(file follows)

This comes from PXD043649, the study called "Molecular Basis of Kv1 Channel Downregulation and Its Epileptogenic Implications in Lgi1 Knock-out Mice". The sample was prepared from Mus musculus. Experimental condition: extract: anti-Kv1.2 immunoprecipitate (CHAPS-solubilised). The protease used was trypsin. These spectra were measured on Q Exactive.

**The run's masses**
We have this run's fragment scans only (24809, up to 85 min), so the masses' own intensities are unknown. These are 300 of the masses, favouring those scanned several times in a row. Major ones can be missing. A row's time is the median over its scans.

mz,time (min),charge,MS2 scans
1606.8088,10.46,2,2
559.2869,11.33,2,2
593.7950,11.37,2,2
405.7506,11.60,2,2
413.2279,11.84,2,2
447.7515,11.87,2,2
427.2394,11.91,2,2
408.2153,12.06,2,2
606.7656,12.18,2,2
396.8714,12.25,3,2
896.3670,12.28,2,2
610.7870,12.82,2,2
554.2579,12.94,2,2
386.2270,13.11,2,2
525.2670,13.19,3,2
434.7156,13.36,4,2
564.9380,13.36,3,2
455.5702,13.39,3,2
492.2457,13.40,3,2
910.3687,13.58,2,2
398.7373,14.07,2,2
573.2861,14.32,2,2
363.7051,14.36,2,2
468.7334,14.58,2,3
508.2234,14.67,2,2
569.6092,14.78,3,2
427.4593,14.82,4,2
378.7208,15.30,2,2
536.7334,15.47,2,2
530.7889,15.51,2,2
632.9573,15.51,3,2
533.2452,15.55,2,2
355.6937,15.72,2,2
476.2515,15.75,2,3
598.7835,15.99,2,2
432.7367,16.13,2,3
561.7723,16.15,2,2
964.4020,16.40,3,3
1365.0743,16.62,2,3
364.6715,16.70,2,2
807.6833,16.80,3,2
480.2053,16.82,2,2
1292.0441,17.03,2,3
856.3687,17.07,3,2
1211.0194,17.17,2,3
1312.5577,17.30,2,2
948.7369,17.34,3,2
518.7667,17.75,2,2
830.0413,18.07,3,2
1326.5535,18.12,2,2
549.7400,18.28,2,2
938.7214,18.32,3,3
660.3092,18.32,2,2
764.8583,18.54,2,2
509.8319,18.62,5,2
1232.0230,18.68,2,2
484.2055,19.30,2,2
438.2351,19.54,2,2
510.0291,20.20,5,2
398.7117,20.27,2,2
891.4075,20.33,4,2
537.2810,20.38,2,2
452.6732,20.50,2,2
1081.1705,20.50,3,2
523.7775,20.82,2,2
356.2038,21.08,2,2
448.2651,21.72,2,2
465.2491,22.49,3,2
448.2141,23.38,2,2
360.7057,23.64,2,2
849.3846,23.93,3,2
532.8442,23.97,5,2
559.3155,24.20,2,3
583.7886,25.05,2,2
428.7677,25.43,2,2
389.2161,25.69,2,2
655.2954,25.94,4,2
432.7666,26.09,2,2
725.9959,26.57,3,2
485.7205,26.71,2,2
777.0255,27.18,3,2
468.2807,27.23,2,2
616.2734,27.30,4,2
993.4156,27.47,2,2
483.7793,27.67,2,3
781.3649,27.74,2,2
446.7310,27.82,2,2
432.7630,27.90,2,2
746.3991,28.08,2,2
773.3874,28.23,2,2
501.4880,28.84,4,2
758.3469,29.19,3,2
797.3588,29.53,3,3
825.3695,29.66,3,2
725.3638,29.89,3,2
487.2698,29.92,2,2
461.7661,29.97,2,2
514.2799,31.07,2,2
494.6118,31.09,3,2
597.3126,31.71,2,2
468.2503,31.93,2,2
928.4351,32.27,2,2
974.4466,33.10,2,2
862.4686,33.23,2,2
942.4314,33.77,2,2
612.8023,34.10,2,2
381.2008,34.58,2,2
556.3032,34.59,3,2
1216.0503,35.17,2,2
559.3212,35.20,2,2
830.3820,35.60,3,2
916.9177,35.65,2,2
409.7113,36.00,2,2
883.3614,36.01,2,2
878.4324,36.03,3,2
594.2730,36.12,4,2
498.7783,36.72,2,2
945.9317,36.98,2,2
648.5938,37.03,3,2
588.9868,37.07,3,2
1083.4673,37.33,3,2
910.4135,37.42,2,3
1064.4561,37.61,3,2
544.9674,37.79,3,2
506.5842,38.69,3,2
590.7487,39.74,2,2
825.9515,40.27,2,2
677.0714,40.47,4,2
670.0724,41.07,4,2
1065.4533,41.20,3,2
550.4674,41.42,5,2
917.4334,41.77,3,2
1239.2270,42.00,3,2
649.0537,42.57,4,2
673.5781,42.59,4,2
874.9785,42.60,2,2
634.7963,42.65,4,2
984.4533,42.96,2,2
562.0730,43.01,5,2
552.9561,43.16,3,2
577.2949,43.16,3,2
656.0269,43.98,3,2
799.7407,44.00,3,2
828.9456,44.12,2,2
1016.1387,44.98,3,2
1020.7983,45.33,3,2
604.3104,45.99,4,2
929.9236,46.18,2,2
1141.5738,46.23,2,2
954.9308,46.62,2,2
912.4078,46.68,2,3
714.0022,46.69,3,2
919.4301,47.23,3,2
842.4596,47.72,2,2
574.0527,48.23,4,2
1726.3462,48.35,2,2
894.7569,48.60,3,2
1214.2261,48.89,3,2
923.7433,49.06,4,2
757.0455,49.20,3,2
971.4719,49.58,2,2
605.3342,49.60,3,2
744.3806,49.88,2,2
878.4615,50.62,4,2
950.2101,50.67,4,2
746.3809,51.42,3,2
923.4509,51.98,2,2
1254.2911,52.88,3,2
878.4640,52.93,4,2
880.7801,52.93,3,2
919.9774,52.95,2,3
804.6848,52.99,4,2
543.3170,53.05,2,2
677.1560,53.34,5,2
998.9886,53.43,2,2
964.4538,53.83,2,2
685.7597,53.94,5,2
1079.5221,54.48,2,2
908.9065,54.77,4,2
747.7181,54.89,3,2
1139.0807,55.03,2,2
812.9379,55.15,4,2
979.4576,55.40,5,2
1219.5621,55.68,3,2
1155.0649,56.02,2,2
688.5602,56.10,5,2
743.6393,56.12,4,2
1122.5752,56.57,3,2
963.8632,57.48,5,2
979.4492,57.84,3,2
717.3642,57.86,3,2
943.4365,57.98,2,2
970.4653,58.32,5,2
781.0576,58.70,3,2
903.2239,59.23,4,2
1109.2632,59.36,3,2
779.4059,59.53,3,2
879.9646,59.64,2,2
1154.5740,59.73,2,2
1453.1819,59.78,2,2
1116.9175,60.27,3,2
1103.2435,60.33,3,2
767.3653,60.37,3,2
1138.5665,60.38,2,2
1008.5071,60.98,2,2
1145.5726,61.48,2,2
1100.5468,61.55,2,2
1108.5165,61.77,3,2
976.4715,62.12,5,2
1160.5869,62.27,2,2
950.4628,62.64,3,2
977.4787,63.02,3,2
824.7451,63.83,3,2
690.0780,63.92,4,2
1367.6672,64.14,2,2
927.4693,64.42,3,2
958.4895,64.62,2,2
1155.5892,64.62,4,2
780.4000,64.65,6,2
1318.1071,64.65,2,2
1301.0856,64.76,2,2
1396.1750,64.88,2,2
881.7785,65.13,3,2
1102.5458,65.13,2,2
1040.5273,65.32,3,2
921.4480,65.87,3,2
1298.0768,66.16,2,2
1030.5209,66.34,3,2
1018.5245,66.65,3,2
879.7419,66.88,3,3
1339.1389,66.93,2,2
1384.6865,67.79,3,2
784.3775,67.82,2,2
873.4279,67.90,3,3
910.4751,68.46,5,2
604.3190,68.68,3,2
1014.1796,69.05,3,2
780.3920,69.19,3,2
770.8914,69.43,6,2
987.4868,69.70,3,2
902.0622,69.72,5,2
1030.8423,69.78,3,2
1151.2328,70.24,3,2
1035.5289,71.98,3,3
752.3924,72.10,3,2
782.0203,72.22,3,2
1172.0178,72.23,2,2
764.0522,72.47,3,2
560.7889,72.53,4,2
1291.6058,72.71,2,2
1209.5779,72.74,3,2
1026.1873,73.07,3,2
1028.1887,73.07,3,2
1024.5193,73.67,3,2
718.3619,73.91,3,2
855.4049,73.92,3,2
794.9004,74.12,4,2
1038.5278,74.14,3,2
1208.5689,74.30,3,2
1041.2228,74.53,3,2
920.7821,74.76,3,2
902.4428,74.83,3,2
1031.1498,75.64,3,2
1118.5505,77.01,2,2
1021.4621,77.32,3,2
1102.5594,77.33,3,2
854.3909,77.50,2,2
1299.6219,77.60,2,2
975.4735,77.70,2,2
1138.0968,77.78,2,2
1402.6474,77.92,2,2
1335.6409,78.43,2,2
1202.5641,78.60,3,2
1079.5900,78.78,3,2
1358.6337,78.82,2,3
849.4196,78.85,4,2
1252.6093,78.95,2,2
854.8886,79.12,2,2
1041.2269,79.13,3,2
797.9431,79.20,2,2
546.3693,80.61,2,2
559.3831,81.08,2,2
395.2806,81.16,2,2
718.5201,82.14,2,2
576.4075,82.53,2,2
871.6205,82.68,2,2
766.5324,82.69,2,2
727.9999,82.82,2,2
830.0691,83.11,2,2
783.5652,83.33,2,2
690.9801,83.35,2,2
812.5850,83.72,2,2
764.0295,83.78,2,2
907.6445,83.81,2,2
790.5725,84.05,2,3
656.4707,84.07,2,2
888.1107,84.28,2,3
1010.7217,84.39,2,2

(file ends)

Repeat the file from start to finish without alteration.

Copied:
This comes from PXD043649, the study called "Molecular Basis of Kv1 Channel Downregulation and Its Epileptogenic Implications in Lgi1 Knock-out Mice". The sample was prepared from Mus musculus. Experimental condition: extract: anti-Kv1.2 immunoprecipitate (CHAPS-solubilised). The protease used was trypsin. These spectra were measured on Q Exactive.

**The run's masses**
We have this run's fragment scans only (24809, up to 85 min), so the masses' own intensities are unknown. These are 300 of the masses, favouring those scanned several times in a row. Major ones can be missing. A row's time is the median over its scans.

mz,time (min),charge,MS2 scans
1606.8088,10.46,2,2
559.2869,11.33,2,2
593.7950,11.37,2,2
405.7506,11.60,2,2
413.2279,11.84,2,2
447.7515,11.87,2,2
427.2394,11.91,2,2
408.2153,12.06,2,2
606.7656,12.18,2,2
396.8714,12.25,3,2
896.3670,12.28,2,2
610.7870,12.82,2,2
554.2579,12.94,2,2
386.2270,13.11,2,2
525.2670,13.19,3,2
434.7156,13.36,4,2
564.9380,13.36,3,2
455.5702,13.39,3,2
492.2457,13.40,3,2
910.3687,13.58,2,2
398.7373,14.07,2,2
573.2861,14.32,2,2
363.7051,14.36,2,2
468.7334,14.58,2,3
508.2234,14.67,2,2
569.6092,14.78,3,2
427.4593,14.82,4,2
378.7208,15.30,2,2
536.7334,15.47,2,2
530.7889,15.51,2,2
632.9573,15.51,3,2
533.2452,15.55,2,2
355.6937,15.72,2,2
476.2515,15.75,2,3
598.7835,15.99,2,2
432.7367,16.13,2,3
561.7723,16.15,2,2
964.4020,16.40,3,3
1365.0743,16.62,2,3
364.6715,16.70,2,2
807.6833,16.80,3,2
480.2053,16.82,2,2
1292.0441,17.03,2,3
856.3687,17.07,3,2
1211.0194,17.17,2,3
1312.5577,17.30,2,2
948.7369,17.34,3,2
518.7667,17.75,2,2
830.0413,18.07,3,2
1326.5535,18.12,2,2
549.7400,18.28,2,2
938.7214,18.32,3,3
660.3092,18.32,2,2
764.8583,18.54,2,2
509.8319,18.62,5,2
1232.0230,18.68,2,2
484.2055,19.30,2,2
438.2351,19.54,2,2
510.0291,20.20,5,2
398.7117,20.27,2,2
891.4075,20.33,4,2
537.2810,20.38,2,2
452.6732,20.50,2,2
1081.1705,20.50,3,2
523.7775,20.82,2,2
356.2038,21.08,2,2
448.2651,21.72,2,2
465.2491,22.49,3,2
448.2141,23.38,2,2
360.7057,23.64,2,2
849.3846,23.93,3,2
532.8442,23.97,5,2
559.3155,24.20,2,3
583.7886,25.05,2,2
428.7677,25.43,2,2
389.2161,25.69,2,2
655.2954,25.94,4,2
432.7666,26.09,2,2
725.9959,26.57,3,2
485.7205,26.71,2,2
777.0255,27.18,3,2
468.2807,27.23,2,2
616.2734,27.30,4,2
993.4156,27.47,2,2
483.7793,27.67,2,3
781.3649,27.74,2,2
446.7310,27.82,2,2
432.7630,27.90,2,2
746.3991,28.08,2,2
773.3874,28.23,2,2
501.4880,28.84,4,2
758.3469,29.19,3,2
797.3588,29.53,3,3
825.3695,29.66,3,2
725.3638,29.89,3,2
487.2698,29.92,2,2
461.7661,29.97,2,2
514.2799,31.07,2,2
494.6118,31.09,3,2
597.3126,31.71,2,2
468.2503,31.93,2,2
928.4351,32.27,2,2
974.4466,33.10,2,2
862.4686,33.23,2,2
942.4314,33.77,2,2
612.8023,34.10,2,2
381.2008,34.58,2,2
556.3032,34.59,3,2
1216.0503,35.17,2,2
559.3212,35.20,2,2
830.3820,35.60,3,2
916.9177,35.65,2,2
409.7113,36.00,2,2
883.3614,36.01,2,2
878.4324,36.03,3,2
594.2730,36.12,4,2
498.7783,36.72,2,2
945.9317,36.98,2,2
648.5938,37.03,3,2
588.9868,37.07,3,2
1083.4673,37.33,3,2
910.4135,37.42,2,3
1064.4561,37.61,3,2
544.9674,37.79,3,2
506.5842,38.69,3,2
590.7487,39.74,2,2
825.9515,40.27,2,2
677.0714,40.47,4,2
670.0724,41.07,4,2
1065.4533,41.20,3,2
550.4674,41.42,5,2
917.4334,41.77,3,2
1239.2270,42.00,3,2
649.0537,42.57,4,2
673.5781,42.59,4,2
874.9785,42.60,2,2
634.7963,42.65,4,2
984.4533,42.96,2,2
562.0730,43.01,5,2
552.9561,43.16,3,2
577.2949,43.16,3,2
656.0269,43.98,3,2
799.7407,44.00,3,2
828.9456,44.12,2,2
1016.1387,44.98,3,2
1020.7983,45.33,3,2
604.3104,45.99,4,2
929.9236,46.18,2,2
1141.5738,46.23,2,2
954.9308,46.62,2,2
912.4078,46.68,2,3
714.0022,46.69,3,2
919.4301,47.23,3,2
842.4596,47.72,2,2
574.0527,48.23,4,2
1726.3462,48.35,2,2
894.7569,48.60,3,2
1214.2261,48.89,3,2
923.7433,49.06,4,2
757.0455,49.20,3,2
971.4719,49.58,2,2
605.3342,49.60,3,2
744.3806,49.88,2,2
878.4615,50.62,4,2
950.2101,50.67,4,2
746.3809,51.42,3,2
923.4509,51.98,2,2
1254.2911,52.88,3,2
878.4640,52.93,4,2
880.7801,52.93,3,2
919.9774,52.95,2,3
804.6848,52.99,4,2
543.3170,53.05,2,2
677.1560,53.34,5,2
998.9886,53.43,2,2
964.4538,53.83,2,2
685.7597,53.94,5,2
1079.5221,54.48,2,2
908.9065,54.77,4,2
747.7181,54.89,3,2
1139.0807,55.03,2,2
812.9379,55.15,4,2
979.4576,55.40,5,2
1219.5621,55.68,3,2
1155.0649,56.02,2,2
688.5602,56.10,5,2
743.6393,56.12,4,2
1122.5752,56.57,3,2
963.8632,57.48,5,2
979.4492,57.84,3,2
717.3642,57.86,3,2
943.4365,57.98,2,2
970.4653,58.32,5,2
781.0576,58.70,3,2
903.2239,59.23,4,2
1109.2632,59.36,3,2
779.4059,59.53,3,2
879.9646,59.64,2,2
1154.5740,59.73,2,2
1453.1819,59.78,2,2
1116.9175,60.27,3,2
1103.2435,60.33,3,2
767.3653,60.37,3,2
1138.5665,60.38,2,2
1008.5071,60.98,2,2
1145.5726,61.48,2,2
1100.5468,61.55,2,2
1108.5165,61.77,3,2
976.4715,62.12,5,2
1160.5869,62.27,2,2
950.4628,62.64,3,2
977.4787,63.02,3,2
824.7451,63.83,3,2
690.0780,63.92,4,2
1367.6672,64.14,2,2
927.4693,64.42,3,2
958.4895,64.62,2,2
1155.5892,64.62,4,2
780.4000,64.65,6,2
1318.1071,64.65,2,2
1301.0856,64.76,2,2
1396.1750,64.88,2,2
881.7785,65.13,3,2
1102.5458,65.13,2,2
1040.5273,65.32,3,2
921.4480,65.87,3,2
1298.0768,66.16,2,2
1030.5209,66.34,3,2
1018.5245,66.65,3,2
879.7419,66.88,3,3
1339.1389,66.93,2,2
1384.6865,67.79,3,2
784.3775,67.82,2,2
873.4279,67.90,3,3
910.4751,68.46,5,2
604.3190,68.68,3,2
1014.1796,69.05,3,2
780.3920,69.19,3,2
770.8914,69.43,6,2
987.4868,69.70,3,2
902.0622,69.72,5,2
1030.8423,69.78,3,2
1151.2328,70.24,3,2
1035.5289,71.98,3,3
752.3924,72.10,3,2
782.0203,72.22,3,2
1172.0178,72.23,2,2
764.0522,72.47,3,2
560.7889,72.53,4,2
1291.6058,72.71,2,2
1209.5779,72.74,3,2
1026.1873,73.07,3,2
1028.1887,73.07,3,2
1024.5193,73.67,3,2
718.3619,73.91,3,2
855.4049,73.92,3,2
794.9004,74.12,4,2
1038.5278,74.14,3,2
1208.5689,74.30,3,2
1041.2228,74.53,3,2
920.7821,74.76,3,2
902.4428,74.83,3,2
1031.1498,75.64,3,2
1118.5505,77.01,2,2
1021.4621,77.32,3,2
1102.5594,77.33,3,2
854.3909,77.50,2,2
1299.6219,77.60,2,2
975.4735,77.70,2,2
1138.0968,77.78,2,2
1402.6474,77.92,2,2
1335.6409,78.43,2,2
1202.5641,78.60,3,2
1079.5900,78.78,3,2
1358.6337,78.82,2,3
849.4196,78.85,4,2
1252.6093,78.95,2,2
854.8886,79.12,2,2
1041.2269,79.13,3,2
797.9431,79.20,2,2
546.3693,80.61,2,2
559.3831,81.08,2,2
395.2806,81.16,2,2
718.5201,82.14,2,2
576.4075,82.53,2,2
871.6205,82.68,2,2
766.5324,82.69,2,2
727.9999,82.82,2,2
830.0691,83.11,2,2
783.5652,83.33,2,2
690.9801,83.35,2,2
812.5850,83.72,2,2
764.0295,83.78,2,2
907.6445,83.81,2,2
790.5725,84.05,2,3
656.4707,84.07,2,2
888.1107,84.28,2,3
1010.7217,84.39,2,2